T H E F I L M S T U D I E S W E B S I T E O F B E N T O N P A R K S C H O O L
Directed by Alan Parker
Produced by Robert J. Colesberry
Written by Chris Gerolmo
Starring Gene Hackman
Music by Trevor Jones
Distributed by Orion Pictures
Release date(s) December 9, 1988
Running time 128 min.
Mississippi Burning is a 1988 film based on the investigation into the real-
The film also stars Frances McDormand, Brad Dourif, R. Lee Ermey and Gailard Sartain, and was written by Chris Gerolmo and directed by Alan Parker. It won the Academy Award for Best Cinematography, and was nominated for Best Actor in a Leading Role (Hackman), Best Actress in a Supporting Role (McDormand), Best Director, Best Film Editing, Best Picture and Best Sound.
The film has been criticized by many, including historian Howard Zinn, for its fictionalization of history. While FBI agents are presented as heroes who descend upon the town by the hundreds, in reality the FBI and the Justice Department only reluctantly protected civil rights workers and protesters and reportedly witnessed beatings without intervening.
Mississippi Burning was preceded in 1975 by a television docudrama titled Attack
on Terror: The FBI vs. the Ku Klux Klan, depicting many of the same events. None
of the movies used the real names of the murderers, due to legal considerations.
Mississippi Burning never even mentions the names of the victims. They are referred
to as "The Boys". The film presents the policeman's wife as the informant. The identity
of the real informant -
While the film produced an Academy award and several nominations, critics noted that blacks were portrayed in the film merely as victims who must rely on white heroes from the FBI to bring any of the criminals to justice. They point out that in a story in which black people and their struggle against injustice are paramount, there is no significant black character to represent the courage of African Americans of this period. (The character of Agent Monk, the black FBI agent who kidnaps and intimidates the mayor, was entirely ficticious; the only blacks employed by the Bureau during J. Edgar Hoover's tenure as head, were his chauffeurs.)
The opening scenes to Mississippi Burning were some of the most harrowing ever seen
in any film of the 1980s. An Apostolic church was the first building seen in the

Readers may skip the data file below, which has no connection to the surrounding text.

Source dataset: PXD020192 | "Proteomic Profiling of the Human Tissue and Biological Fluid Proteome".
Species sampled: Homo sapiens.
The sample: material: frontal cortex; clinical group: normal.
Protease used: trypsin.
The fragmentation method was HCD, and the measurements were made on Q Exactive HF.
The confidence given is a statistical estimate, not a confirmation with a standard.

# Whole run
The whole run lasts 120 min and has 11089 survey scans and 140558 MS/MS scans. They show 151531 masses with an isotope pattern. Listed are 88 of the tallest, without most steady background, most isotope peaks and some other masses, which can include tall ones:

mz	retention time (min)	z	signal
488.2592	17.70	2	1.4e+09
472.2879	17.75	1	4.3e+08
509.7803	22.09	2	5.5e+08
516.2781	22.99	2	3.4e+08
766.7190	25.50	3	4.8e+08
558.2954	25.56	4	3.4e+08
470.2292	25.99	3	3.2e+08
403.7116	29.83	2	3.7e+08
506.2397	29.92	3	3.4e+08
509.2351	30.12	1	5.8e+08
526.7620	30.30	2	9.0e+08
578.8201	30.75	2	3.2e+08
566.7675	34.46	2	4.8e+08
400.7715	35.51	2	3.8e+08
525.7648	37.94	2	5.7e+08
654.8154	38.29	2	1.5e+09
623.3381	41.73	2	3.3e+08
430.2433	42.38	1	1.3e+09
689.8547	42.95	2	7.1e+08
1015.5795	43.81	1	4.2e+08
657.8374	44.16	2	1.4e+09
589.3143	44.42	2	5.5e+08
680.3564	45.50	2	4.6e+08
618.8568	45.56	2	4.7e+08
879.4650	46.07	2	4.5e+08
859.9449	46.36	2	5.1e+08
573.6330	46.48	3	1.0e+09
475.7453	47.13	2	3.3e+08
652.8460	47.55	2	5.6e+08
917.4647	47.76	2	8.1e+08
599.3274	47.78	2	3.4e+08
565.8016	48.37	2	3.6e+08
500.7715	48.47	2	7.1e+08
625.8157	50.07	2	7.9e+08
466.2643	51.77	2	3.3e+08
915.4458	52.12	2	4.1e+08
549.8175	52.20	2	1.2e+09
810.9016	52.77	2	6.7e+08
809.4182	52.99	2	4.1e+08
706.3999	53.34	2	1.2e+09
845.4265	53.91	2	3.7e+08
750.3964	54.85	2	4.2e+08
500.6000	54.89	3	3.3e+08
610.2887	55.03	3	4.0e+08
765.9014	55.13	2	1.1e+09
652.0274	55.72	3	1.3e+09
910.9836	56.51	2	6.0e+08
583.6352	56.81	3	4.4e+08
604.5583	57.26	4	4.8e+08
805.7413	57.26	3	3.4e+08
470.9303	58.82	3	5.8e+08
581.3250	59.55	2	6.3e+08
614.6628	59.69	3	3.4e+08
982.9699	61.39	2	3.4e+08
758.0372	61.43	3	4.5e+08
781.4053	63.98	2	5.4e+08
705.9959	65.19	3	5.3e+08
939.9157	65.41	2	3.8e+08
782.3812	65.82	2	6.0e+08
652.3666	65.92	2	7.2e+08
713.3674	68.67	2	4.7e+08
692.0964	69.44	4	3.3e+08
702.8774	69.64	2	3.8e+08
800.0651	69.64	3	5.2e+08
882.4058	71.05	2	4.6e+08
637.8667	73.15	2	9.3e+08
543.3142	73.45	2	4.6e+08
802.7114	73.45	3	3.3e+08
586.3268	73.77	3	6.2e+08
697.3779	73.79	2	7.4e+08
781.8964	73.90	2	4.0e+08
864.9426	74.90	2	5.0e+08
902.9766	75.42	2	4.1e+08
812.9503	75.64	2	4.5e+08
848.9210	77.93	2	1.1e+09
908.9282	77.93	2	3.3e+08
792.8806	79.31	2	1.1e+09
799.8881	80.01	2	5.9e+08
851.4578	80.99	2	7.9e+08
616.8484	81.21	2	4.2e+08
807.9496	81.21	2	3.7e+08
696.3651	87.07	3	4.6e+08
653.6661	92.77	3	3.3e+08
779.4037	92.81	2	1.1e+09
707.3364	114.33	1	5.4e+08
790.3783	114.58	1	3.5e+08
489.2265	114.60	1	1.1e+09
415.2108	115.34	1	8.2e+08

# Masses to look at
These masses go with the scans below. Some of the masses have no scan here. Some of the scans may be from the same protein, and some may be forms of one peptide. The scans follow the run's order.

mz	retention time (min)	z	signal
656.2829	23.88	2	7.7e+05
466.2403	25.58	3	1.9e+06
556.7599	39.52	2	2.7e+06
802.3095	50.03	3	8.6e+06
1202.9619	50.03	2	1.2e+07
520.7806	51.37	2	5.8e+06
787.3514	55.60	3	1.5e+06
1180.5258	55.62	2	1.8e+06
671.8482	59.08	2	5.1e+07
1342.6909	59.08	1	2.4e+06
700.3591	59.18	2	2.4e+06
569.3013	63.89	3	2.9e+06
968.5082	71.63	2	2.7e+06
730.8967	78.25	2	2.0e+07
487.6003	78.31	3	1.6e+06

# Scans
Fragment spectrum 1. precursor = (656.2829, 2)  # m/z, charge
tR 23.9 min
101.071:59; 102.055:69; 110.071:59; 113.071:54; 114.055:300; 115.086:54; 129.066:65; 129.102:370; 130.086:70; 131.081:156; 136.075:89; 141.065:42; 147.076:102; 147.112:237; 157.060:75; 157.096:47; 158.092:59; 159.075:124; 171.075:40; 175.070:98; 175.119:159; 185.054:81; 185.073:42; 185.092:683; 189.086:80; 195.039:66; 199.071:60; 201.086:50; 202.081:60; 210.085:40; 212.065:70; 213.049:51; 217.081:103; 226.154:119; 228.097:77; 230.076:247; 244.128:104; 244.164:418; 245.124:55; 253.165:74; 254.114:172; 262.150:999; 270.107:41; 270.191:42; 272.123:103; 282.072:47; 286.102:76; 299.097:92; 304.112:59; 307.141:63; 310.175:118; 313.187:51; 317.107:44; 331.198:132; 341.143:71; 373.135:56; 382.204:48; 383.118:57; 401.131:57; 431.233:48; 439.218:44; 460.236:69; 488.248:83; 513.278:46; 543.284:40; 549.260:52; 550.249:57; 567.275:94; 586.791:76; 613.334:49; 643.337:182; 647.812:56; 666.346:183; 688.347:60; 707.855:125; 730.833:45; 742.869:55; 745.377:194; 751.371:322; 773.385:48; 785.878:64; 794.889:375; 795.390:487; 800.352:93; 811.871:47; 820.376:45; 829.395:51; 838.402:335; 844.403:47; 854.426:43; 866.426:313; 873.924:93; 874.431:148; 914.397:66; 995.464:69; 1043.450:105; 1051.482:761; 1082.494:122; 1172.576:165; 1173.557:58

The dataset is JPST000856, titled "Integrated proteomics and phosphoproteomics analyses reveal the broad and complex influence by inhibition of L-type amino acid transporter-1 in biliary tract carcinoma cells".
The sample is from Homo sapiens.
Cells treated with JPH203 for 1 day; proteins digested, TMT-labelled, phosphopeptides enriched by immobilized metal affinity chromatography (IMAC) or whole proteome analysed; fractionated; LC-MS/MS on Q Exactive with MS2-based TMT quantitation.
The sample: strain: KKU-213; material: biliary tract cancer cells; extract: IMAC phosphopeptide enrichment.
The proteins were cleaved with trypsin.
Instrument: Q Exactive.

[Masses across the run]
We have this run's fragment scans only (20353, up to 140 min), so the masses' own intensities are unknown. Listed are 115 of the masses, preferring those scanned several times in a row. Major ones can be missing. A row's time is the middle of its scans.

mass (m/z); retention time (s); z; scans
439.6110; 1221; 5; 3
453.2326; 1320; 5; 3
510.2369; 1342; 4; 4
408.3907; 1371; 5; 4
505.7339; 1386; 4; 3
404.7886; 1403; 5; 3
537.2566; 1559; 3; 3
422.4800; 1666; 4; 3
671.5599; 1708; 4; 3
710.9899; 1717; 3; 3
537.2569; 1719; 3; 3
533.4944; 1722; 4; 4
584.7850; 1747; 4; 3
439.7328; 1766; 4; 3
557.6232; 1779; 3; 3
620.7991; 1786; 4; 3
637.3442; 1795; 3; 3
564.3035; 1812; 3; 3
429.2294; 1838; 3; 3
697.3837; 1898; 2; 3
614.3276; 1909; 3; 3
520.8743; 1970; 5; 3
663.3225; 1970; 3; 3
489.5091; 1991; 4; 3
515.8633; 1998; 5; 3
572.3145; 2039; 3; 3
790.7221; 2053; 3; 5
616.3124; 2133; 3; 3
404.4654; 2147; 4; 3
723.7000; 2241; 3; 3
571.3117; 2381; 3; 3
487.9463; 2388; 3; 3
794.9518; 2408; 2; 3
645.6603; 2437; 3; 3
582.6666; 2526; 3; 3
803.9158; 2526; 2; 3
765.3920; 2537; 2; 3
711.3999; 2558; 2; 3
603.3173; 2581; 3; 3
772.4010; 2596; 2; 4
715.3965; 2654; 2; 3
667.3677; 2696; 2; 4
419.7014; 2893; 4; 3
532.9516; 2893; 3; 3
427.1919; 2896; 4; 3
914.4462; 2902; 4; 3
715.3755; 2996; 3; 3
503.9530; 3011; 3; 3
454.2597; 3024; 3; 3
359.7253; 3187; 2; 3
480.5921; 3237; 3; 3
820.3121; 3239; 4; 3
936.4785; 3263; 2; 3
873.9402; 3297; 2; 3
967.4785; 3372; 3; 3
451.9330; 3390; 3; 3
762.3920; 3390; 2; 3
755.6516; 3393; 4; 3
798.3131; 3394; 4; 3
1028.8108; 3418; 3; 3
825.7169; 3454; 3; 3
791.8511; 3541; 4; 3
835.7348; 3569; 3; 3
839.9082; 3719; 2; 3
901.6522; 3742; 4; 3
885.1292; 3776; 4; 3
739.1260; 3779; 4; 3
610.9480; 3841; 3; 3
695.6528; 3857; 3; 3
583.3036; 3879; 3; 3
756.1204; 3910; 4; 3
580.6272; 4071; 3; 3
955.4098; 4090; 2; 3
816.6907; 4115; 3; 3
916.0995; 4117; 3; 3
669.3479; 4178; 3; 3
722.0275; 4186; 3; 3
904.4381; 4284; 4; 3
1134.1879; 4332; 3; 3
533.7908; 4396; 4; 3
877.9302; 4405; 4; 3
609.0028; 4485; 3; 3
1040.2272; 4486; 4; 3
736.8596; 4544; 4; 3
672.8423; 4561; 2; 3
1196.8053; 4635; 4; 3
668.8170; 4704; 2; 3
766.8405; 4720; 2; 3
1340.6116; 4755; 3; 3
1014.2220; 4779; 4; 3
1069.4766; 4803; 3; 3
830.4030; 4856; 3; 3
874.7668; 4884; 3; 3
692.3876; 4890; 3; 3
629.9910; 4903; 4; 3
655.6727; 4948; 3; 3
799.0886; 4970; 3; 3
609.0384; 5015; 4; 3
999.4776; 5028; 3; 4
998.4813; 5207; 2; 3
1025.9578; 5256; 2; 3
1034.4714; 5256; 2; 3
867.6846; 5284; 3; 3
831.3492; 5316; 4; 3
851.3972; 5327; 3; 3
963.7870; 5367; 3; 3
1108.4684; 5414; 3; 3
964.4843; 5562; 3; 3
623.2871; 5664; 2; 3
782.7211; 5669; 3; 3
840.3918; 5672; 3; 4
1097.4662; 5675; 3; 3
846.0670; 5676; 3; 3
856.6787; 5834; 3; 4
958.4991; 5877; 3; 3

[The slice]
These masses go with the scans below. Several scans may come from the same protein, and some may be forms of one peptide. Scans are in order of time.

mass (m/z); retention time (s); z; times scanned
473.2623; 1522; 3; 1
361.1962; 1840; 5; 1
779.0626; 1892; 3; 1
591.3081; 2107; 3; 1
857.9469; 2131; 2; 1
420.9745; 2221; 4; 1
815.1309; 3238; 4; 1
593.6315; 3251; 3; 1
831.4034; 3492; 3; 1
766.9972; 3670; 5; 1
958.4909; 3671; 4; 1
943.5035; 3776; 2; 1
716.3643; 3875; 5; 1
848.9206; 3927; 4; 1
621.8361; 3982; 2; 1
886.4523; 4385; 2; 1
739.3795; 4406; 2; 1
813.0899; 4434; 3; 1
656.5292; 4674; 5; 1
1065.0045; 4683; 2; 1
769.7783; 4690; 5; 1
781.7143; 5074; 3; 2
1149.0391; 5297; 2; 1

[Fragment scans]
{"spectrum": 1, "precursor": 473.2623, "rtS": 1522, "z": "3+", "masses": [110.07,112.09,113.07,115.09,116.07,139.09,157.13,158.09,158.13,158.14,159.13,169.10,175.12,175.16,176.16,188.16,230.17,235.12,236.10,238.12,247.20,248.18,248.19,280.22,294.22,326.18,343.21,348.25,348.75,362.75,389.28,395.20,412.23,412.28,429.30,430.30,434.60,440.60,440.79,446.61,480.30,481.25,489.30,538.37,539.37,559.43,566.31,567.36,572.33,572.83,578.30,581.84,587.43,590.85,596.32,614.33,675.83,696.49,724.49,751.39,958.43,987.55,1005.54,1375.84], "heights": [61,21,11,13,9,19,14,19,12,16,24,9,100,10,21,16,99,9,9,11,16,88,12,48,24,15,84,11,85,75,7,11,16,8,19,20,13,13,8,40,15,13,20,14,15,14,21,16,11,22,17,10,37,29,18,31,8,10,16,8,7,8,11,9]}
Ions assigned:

film, ablaze with the Ku Klux Klan calling card -
Ku Klux Klan (KKK) is the name of organizations in the United States that have advocated
white supremacy, racism, anti-
Buddy cop film
From Wikipedia, the free encyclopedia
The "buddy cop" subgenre of buddy films are actions films with plots involving two
men of very different and conflicting personalities who are forced to work together
to solve a crime and/or defeat criminals, sometimes learning from each other in the
process. The two men are normally cops, but some films, such as 48 Hrs. (cop and
Frequently, although not always, the two heroes are of different ethnicities or cultures.
However, regardless of ethnicity, the central difference is normally that one is
"wilder" than the other: a hot-
In his review of Rush Hour, Roger Ebert coined the term "Wunza Movie" to describe this subgenre, a pun on the phrase "One's a..." that could be used to describe the contrasts between the two characters in a typical film.
The cliche was satirized in the film Last Action Hero. In the Movie City police department, all cops are obligatory assigned a conflicting buddy to work with.
A subgenre of the buddy cop film is the buddy cop-
Early pioneers to the buddy film/buddy cop genre include the TV series I Spy and Starsky and Hutch, and to a lesser extent, Miami Vice.
Freebie and the Bean was one of the earliest films of the genre, while the 1982 film 48 Hrs., starring Eddie Murphy and Nick Nolte, is one of the most successful.
Examples of notable Buddy Cop films are:
* Freebie and the Bean (1974)
* 48 Hrs. (1982)
* Alien Nation (human teamed with extraterrestrial)
* Along Came a Spider
* Bad Boys and Bad Boys II (playboy teamed with family man)
* Beverly Hills Cop and its sequels (an unorthodox, street-
* Black Rain
* Blue Streak
* Bon Cop, Bad Cop (French Canadian and English Canadian cops)
* Die Hard with a Vengeance (Caucasian cop paired with African-
* Dragnet (the 1987 film starring Dan Aykroyd and Tom Hanks)
* Hawaii Vice (genre parodying series of pornographic films pairing an Asian woman with a Caucasian male)
* Hollywood Homicide
* Hot Fuzz (genre parody and buddy cop movie by Edgar Wright, starring Simon Pegg and Nick Frost)
* The Lethal Weapon series (African-
* Red Heat (Russian cop teamed with American)
* Rising Sun
* Running Scared
* Showdown in Little Tokyo (1991)
* Rush Hour, Rush Hour 2, and Rush Hour 3 (Chinese cop teamed with African-
* Se7en (cop approaching retirement teamed with young hothead)
* Starsky & Hutch (streetwise intuitive cop teamed with reserved, intellectual cop)
* Tango & Cash (smooth cop teamed with scruffy cop)
* National Security
* Bullet Proof
* The Rundown (not cops, but same idea)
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